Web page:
Field Specimens

Canine parvovirus 2 (CPV-2) positive canine organ suspensions and Equine arteritis virus (EAV) positive equine semen specimens were selected for analysis. None of the specimens were initially collected for the purpose of this study. The ethical standards in animal welfare and protection are subject to inspection by the State Veterinary Administration of the Czech Republic.

Nucleic Acid Extraction

Total NA was extracted using the MagNAPure Compact (Total NA Extraction Kit I, Roche), with input sample volumes from 200 or 400 μl and elution volume of 50 μl.

Nucleic Acid Standard

A synthetic DNA construct (Fig. 1, Integrated DNA Technologies) in a 4 nM scale was diluted in 1 ml of nuclease free water (Qiagen). The copy number/μl of the stock was then calculated and used for downstream experiments. The primers and unmodified dually labelled FAM-BHQ1 hydrolysis probes (Fig. 2) were supplied by Generi Biotech, Czech Republic. The MGB probes (Life Technologies) incorporated a FAM reporter dye and a 3′ nonfluorescent quencher (NFQ), with the MGB moiety attached to the quencher molecule. The LNA probes, UPL#104 and UPL#162, were FAM and dark quencher dye (DDQ) labelled octamers selected from the 165 Universal Probe Library (Roche)29.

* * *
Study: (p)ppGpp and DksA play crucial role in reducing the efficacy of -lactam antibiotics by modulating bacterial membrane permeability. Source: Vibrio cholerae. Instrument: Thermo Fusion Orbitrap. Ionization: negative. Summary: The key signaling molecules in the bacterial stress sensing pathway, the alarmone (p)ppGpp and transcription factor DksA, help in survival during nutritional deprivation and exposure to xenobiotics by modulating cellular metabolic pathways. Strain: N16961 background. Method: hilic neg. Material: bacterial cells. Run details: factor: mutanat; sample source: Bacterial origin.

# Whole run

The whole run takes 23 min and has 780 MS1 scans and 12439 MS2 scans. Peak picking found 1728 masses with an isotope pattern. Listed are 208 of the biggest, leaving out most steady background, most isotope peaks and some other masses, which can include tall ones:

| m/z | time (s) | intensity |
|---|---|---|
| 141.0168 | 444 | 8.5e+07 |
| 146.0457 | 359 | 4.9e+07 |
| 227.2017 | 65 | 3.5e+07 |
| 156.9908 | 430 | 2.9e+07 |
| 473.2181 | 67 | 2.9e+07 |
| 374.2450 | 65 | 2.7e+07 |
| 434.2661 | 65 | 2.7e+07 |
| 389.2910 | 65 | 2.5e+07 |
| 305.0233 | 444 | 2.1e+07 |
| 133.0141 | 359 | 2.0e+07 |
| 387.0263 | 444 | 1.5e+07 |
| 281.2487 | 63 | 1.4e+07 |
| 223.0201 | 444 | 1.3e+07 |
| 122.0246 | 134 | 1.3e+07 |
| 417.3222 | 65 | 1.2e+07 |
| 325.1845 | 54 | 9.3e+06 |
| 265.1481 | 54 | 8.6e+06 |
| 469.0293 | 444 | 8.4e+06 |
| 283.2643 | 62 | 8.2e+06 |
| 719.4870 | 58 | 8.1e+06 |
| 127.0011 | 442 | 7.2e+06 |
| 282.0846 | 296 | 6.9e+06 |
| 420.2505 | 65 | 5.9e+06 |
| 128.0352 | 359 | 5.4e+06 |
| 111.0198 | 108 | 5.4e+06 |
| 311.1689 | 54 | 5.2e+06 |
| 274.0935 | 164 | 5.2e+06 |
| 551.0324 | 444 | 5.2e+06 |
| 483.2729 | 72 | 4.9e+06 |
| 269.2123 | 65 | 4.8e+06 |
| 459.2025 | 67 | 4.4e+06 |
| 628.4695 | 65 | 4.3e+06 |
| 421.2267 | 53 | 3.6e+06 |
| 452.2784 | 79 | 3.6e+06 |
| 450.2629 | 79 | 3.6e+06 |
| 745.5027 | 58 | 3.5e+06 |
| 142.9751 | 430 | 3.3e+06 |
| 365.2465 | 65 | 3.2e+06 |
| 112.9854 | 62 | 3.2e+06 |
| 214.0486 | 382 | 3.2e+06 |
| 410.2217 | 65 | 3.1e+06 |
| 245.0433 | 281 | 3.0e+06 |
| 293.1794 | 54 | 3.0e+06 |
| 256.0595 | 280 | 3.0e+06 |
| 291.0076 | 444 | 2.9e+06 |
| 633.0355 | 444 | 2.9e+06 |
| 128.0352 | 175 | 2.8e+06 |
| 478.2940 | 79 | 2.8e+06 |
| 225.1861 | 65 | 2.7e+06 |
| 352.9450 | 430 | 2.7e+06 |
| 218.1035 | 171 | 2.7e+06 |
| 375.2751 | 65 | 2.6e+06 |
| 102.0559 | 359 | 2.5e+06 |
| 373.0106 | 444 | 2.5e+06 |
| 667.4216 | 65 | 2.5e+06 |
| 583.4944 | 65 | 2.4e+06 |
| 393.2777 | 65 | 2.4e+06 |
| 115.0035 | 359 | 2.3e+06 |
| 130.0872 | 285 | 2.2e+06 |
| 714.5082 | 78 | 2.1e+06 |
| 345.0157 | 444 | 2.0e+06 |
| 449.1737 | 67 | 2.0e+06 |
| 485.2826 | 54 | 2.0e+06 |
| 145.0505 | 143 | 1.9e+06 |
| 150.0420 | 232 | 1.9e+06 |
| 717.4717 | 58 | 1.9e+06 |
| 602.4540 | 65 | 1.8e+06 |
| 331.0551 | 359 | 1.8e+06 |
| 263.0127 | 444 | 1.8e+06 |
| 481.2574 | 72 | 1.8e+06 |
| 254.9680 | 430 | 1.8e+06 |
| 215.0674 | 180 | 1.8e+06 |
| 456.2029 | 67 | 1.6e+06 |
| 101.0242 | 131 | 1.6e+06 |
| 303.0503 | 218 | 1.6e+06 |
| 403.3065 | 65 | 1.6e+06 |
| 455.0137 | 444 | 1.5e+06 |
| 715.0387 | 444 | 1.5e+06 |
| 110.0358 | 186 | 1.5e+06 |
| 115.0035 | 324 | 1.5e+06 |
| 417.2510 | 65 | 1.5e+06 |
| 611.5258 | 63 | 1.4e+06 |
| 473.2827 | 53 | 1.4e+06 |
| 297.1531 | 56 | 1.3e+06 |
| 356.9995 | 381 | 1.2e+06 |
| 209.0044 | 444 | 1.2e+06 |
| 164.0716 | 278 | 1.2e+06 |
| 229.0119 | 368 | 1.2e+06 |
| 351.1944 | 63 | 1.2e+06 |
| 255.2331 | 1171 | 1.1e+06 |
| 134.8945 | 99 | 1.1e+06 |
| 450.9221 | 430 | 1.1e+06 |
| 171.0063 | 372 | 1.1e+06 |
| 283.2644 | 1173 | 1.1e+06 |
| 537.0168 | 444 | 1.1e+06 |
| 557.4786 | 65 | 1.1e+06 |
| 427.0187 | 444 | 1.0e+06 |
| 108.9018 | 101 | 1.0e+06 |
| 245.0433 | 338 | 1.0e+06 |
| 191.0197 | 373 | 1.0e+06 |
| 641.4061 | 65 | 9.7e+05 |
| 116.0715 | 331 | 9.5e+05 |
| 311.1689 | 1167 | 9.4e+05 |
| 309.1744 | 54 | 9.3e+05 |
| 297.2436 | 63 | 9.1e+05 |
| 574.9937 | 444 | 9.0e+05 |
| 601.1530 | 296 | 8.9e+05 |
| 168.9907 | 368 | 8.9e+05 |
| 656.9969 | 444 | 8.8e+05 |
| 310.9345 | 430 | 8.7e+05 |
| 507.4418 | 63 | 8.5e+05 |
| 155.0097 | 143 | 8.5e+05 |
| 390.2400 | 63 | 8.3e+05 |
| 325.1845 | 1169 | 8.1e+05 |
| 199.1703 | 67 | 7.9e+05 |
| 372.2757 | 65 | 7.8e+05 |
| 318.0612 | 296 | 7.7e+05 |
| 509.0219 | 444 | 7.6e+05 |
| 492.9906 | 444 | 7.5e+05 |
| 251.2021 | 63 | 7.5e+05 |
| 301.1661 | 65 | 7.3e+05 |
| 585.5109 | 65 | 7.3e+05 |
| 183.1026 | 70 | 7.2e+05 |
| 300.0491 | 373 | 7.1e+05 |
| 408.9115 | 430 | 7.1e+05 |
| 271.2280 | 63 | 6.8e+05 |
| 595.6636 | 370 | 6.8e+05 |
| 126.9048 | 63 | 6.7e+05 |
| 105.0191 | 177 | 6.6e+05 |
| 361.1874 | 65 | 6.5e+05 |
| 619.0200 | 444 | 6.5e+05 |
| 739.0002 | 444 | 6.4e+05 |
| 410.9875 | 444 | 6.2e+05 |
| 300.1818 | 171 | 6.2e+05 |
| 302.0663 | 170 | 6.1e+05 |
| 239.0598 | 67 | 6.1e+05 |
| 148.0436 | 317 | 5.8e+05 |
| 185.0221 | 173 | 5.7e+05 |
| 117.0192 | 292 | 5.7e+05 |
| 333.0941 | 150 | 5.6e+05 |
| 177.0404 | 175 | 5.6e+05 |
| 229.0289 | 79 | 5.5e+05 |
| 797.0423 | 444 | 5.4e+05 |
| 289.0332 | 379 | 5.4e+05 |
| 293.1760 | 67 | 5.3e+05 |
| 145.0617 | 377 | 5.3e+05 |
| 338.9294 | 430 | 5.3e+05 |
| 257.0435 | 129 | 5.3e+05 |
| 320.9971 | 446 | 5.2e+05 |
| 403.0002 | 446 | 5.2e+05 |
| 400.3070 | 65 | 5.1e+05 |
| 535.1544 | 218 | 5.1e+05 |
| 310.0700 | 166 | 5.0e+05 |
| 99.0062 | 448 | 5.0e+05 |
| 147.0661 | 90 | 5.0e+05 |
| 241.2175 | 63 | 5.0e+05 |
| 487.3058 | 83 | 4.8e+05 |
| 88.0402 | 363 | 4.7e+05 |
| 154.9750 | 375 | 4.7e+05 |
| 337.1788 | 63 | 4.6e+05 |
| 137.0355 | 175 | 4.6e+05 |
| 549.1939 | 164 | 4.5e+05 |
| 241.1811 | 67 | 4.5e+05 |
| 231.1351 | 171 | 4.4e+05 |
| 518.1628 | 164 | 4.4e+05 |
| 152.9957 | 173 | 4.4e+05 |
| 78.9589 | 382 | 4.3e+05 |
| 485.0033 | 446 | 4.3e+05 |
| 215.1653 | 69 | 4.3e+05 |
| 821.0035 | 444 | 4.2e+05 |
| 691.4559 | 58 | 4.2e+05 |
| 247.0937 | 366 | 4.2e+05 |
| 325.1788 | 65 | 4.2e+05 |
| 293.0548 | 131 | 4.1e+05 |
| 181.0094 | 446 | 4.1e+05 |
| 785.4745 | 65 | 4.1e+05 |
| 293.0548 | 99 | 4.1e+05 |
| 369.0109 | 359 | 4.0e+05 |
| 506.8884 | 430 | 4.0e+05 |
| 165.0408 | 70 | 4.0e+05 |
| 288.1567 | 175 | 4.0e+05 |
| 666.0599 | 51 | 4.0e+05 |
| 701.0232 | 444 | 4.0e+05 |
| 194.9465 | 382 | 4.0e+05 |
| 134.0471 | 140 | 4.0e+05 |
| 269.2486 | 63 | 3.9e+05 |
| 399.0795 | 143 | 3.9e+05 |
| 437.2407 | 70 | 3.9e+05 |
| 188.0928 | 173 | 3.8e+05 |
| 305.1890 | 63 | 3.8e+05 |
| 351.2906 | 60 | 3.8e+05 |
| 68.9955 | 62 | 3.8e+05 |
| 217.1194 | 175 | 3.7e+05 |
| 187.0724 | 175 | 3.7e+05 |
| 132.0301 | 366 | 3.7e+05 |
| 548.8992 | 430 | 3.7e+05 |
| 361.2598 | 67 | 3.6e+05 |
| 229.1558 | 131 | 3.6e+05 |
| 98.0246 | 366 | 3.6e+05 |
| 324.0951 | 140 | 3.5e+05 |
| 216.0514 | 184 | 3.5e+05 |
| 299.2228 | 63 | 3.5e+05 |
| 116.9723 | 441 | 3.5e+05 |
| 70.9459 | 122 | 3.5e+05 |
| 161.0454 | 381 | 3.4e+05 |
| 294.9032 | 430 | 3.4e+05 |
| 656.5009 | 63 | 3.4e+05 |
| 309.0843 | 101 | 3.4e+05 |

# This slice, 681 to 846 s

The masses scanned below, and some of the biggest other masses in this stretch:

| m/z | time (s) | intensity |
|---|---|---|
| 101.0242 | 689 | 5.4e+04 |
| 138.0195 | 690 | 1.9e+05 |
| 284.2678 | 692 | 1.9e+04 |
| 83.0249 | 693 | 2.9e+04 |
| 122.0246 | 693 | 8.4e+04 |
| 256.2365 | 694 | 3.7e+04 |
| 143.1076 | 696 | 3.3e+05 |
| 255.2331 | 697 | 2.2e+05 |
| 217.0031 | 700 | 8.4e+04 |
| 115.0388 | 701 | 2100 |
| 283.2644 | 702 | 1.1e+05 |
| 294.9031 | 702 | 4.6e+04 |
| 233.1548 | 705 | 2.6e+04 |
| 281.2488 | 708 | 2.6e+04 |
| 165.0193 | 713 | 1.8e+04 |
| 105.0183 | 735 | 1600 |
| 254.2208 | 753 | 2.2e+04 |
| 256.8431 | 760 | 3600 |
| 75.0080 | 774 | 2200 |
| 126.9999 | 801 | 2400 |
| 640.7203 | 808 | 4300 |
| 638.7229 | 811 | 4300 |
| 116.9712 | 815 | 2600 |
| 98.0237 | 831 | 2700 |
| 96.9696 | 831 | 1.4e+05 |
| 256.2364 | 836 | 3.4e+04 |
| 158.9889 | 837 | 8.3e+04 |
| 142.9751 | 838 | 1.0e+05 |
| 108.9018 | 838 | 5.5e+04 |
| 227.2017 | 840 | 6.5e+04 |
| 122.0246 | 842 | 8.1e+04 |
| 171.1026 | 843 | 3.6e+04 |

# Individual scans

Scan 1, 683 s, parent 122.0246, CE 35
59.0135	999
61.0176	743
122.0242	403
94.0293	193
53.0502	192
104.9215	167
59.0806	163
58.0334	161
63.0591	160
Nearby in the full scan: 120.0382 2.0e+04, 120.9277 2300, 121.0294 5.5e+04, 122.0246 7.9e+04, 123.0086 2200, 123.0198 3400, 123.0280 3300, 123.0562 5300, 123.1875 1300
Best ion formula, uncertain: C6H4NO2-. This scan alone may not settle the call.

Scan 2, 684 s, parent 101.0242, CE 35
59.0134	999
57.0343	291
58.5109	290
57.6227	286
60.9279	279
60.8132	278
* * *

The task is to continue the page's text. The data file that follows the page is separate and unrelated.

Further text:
Dual-probe TaqMan qPCR

All of the reaction mixes were prepared using QuantiTect Probe PCR or QuantiTect Probe RT-PCR Kits (Qiagen), with a 0.6 μM of primers and 0.2 μM of each probe in a final volume of 12.5 μl (10.5 μl reaction mix and 2 μl of DNA template), using white opaque and foil-sealed plates (Bioplastics). The primers and the probe sequences for the DNA standard are listed in Fig. 2. The qPCR thermoprofiles for the synthetic DNA construct universally started with an initial activation at 95 °C for 15 min, followed by 45 cycles of 95 °C for 10 s and 60 °C for 30 s with a signal acquisition in the FAM channel at the end of the annealing/extension step.

The dual-probe CPV-2 qPCR assay consisted of a tandem simple-MGB probes, amplifying a 340 bp-long amplicon with the forward primer and first probe according to Streck end colleagues30, and the reverse primer and the second probe according to Decaro end colleagues31. The thermo-profile started at 95 °C for 15 min, followed by 45 cycles of 95 °C for 10 s and 60 °C for 1 min, with a signal acquisition in the FAM channel.